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Giving Girls Education, is Giving Them Life

The saying goes that ‘If you educate a woman, you can change a whole society”. This is indisputable because educated women excel in whatever they engage in. The lack of education limits the earning power of women and girls and their ability to participate in the development of their communities and their countries.
As a young girl, I never had a problem in my educational needs. The problem I had was while I was in Secondary school, and it had to do with the distance to school. I trekked a distance of close to 10kms and if I were not determined, I would have given up my education.
As a young girl, if you have a vision contrary to that of your family, it can affect your education. A friend of mine Winifred told me she made it known to her parents that she wanted to become a reverend sister in the future and received disapproval which ended up with her parents refusing to pay her school fees. She became dejected, withdrawn and angry with life and with her family. She was forced to make some life choices contrary to her initial ambition, by getting married to a man her family objected to and finally left for an unknown destination. If a young girl fails to be sent to school for reasons known to her, this is likely to affect her entire life.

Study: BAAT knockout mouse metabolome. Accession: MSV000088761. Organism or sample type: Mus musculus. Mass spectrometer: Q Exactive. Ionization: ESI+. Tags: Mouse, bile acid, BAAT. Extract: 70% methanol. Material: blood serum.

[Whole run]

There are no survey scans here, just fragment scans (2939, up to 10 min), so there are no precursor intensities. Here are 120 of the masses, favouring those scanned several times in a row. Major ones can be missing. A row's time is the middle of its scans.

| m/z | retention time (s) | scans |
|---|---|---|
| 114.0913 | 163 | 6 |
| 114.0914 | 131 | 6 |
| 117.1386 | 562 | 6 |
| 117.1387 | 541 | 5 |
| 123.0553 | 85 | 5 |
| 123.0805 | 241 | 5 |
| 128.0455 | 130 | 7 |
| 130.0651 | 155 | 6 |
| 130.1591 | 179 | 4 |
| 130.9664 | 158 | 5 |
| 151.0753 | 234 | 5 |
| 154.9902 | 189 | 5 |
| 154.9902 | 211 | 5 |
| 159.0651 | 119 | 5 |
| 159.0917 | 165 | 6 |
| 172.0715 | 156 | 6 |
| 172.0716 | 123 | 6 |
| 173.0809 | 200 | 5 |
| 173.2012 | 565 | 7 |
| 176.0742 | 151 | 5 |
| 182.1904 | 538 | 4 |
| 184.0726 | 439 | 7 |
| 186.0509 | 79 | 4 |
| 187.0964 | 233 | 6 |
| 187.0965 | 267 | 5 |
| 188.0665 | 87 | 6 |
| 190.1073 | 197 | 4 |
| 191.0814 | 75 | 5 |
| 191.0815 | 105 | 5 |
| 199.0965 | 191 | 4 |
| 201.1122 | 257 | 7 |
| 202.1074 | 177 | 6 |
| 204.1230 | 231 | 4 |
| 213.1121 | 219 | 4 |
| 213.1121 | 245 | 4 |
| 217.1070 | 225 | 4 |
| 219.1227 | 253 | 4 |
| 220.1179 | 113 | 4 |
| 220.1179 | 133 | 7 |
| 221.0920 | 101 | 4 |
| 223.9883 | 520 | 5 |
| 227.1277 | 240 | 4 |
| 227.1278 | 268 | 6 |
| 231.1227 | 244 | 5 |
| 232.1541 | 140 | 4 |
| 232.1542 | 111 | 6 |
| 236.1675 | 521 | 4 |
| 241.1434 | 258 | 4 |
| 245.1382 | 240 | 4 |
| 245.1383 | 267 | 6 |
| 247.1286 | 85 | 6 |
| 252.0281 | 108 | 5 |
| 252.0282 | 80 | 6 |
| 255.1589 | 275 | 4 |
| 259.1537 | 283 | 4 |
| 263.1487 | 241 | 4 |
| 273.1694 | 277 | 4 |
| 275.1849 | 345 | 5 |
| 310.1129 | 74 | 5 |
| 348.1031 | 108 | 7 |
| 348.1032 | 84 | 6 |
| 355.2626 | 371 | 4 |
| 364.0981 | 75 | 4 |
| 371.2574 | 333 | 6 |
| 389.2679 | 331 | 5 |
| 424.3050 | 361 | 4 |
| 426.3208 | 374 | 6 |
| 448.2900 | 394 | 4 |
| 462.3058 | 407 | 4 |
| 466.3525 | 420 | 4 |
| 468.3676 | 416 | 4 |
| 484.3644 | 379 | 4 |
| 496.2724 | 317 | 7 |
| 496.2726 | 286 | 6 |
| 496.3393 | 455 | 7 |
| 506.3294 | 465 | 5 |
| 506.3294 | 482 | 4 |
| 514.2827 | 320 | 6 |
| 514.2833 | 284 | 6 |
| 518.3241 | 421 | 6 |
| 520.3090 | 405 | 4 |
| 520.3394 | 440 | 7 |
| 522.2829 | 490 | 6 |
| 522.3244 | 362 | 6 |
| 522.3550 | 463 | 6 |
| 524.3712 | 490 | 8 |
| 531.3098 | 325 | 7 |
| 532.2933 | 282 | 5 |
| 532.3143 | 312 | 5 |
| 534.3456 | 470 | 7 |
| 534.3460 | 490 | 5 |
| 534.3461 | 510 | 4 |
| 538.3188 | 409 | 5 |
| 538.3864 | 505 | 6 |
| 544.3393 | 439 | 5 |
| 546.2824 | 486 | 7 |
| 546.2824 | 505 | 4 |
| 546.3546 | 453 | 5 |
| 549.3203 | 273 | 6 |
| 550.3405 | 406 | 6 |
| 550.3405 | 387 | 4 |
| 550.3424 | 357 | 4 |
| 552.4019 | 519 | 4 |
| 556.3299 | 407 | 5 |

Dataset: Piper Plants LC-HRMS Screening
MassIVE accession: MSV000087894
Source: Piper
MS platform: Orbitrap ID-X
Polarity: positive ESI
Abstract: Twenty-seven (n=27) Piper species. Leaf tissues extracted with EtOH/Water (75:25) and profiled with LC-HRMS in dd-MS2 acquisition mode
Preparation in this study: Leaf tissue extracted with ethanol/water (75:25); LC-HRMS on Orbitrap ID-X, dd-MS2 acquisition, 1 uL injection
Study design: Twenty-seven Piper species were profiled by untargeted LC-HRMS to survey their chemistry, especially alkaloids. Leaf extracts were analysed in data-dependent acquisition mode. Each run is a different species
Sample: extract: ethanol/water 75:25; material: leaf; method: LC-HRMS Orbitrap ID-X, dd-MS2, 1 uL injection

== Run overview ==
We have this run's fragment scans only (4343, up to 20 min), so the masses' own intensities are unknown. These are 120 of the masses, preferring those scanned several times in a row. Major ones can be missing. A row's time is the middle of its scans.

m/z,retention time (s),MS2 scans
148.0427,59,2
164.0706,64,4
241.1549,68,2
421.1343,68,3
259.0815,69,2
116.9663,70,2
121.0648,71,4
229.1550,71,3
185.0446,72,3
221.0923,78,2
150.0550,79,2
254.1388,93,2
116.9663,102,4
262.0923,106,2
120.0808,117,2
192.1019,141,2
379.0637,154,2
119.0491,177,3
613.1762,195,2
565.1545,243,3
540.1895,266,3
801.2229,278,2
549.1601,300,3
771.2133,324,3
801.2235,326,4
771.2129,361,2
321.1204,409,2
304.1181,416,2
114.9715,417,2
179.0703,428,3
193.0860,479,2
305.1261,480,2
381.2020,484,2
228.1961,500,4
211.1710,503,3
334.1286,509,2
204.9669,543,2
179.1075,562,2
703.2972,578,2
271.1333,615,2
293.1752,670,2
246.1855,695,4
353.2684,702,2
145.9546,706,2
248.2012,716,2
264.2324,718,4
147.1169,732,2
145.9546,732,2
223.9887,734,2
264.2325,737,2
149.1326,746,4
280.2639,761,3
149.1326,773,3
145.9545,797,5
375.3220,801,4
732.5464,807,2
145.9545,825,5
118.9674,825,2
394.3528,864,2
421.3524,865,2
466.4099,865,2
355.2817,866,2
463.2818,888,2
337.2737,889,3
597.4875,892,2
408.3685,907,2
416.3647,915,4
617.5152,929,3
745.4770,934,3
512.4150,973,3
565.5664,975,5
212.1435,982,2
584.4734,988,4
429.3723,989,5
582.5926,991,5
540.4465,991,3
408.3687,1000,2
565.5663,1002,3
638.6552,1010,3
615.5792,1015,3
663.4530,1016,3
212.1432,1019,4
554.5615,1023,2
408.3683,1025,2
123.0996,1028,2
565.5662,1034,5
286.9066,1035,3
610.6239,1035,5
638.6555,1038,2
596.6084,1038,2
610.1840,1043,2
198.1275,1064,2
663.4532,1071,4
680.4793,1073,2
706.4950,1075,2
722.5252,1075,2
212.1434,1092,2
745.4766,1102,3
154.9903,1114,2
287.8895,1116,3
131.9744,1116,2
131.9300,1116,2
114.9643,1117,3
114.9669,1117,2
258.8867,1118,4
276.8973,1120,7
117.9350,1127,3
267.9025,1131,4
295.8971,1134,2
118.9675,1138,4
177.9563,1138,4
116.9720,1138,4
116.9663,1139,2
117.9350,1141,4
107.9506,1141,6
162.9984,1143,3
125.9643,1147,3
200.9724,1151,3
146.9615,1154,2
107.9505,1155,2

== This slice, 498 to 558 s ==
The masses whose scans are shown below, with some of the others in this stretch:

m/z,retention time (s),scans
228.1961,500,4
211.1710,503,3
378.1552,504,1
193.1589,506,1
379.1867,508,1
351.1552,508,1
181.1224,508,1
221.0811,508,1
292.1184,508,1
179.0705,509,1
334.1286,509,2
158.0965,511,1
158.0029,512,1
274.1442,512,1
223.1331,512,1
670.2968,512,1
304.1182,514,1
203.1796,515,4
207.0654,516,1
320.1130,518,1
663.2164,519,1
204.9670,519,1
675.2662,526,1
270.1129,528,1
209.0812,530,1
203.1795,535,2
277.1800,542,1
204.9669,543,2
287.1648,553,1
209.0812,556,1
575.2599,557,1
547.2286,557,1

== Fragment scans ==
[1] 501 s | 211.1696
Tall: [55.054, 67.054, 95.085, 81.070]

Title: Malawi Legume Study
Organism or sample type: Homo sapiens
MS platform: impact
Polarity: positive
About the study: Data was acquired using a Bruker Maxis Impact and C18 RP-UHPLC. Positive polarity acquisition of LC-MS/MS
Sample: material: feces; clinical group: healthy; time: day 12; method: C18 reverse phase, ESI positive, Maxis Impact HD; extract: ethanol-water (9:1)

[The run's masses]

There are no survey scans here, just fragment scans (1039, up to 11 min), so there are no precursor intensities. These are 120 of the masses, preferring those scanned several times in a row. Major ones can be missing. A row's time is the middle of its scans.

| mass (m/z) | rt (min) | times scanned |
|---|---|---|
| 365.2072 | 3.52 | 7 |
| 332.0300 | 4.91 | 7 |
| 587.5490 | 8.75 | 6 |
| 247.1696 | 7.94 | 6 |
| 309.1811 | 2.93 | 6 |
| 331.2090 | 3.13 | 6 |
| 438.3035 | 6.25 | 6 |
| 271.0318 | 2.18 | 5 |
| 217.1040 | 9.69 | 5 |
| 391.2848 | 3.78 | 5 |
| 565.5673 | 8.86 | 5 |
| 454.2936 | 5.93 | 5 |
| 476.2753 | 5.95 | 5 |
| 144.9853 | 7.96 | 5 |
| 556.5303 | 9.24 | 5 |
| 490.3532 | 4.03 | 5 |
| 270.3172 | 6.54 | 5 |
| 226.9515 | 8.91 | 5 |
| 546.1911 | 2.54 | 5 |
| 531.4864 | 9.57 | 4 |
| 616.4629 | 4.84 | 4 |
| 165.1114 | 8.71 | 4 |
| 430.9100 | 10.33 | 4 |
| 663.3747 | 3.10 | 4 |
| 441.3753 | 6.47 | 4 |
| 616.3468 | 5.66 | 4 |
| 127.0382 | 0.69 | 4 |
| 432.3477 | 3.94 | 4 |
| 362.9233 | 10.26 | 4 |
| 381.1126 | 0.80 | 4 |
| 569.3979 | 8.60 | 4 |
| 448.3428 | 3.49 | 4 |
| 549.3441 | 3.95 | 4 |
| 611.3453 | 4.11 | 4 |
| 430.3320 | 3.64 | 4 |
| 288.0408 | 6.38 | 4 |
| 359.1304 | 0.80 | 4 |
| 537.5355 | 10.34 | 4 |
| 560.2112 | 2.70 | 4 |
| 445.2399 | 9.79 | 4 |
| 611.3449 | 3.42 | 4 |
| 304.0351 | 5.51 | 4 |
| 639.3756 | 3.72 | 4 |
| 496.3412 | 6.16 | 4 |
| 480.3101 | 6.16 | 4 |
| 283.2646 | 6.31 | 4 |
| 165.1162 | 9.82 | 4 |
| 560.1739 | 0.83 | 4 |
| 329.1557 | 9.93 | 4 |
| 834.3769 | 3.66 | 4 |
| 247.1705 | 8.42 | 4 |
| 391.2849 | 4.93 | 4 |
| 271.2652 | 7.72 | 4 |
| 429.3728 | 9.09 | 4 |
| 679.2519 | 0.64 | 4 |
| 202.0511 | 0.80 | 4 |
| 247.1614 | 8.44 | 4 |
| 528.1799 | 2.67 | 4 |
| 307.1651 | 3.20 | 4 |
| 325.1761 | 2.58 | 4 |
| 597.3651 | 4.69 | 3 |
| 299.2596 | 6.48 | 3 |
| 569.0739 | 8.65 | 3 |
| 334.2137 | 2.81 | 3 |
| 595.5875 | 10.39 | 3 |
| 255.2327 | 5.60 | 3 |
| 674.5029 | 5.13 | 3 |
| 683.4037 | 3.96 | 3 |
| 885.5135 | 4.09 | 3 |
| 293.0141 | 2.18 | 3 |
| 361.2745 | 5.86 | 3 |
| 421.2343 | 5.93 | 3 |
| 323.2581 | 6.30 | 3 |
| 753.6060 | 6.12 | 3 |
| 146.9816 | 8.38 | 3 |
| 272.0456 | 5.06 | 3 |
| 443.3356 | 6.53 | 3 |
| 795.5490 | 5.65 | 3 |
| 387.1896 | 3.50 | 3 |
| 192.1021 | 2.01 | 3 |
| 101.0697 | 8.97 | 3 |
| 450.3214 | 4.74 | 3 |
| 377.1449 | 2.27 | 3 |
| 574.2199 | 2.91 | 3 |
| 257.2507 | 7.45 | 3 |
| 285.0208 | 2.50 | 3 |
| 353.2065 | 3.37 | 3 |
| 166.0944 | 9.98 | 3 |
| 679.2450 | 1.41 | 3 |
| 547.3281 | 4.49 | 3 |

And there is Dora, a girl whose parents could not send her to school. She worked as a house help in a family for years and discovering her intellectual potential, this family sent her to school. Dora was older than her classmates who laughed and jeered at her, but she kept them silent with her performance. When I met Dora a few weeks ago, she is about to graduate from a professional school to become a teacher.
Generally speaking, there are still a lot of girls who don’t have the opportunity to basic education. In Cameroon, primary school education is free in public schools. Parents have to pay a Parent Teacher’s Association (PTA) levy of 2000CFAF, an equivalent of about $4. But then, there are still problems.
• Most of the public schools are too far off for the girls to trek and some parents still can’t afford this levy, uniforms and other school needs.
• Mission and private schools which might be more accessible are too expensive for most parents
• Young girls that drop out of school because of pregnancy, find it hard going back because their parents don’t readily support them again.
• Orphans miss out on education because successors fail to take care of their educational needs and readily give them out in marriage in order to collect bride price
• Given that most of the rural women are farmers, some young girls tend to drop out of school to accompany their mothers to the farms or get engaged in hawking to economically sustain the family, and children of single parents suffer the greatest impact
• Some parents still give out their children to early marriages, some even on debt bondage
• Some cultures betroth children at birth leading to very early marriages which hamper the education of the girl child
• Most women are either stay at home mums, farmers or engaged in small businesses. Young girls who fail to see beyond this and get no mentoring on the importance of education are likely to willfully drop out of school in a bid to follow their mother’s foot-steps, with most getting contented with primary education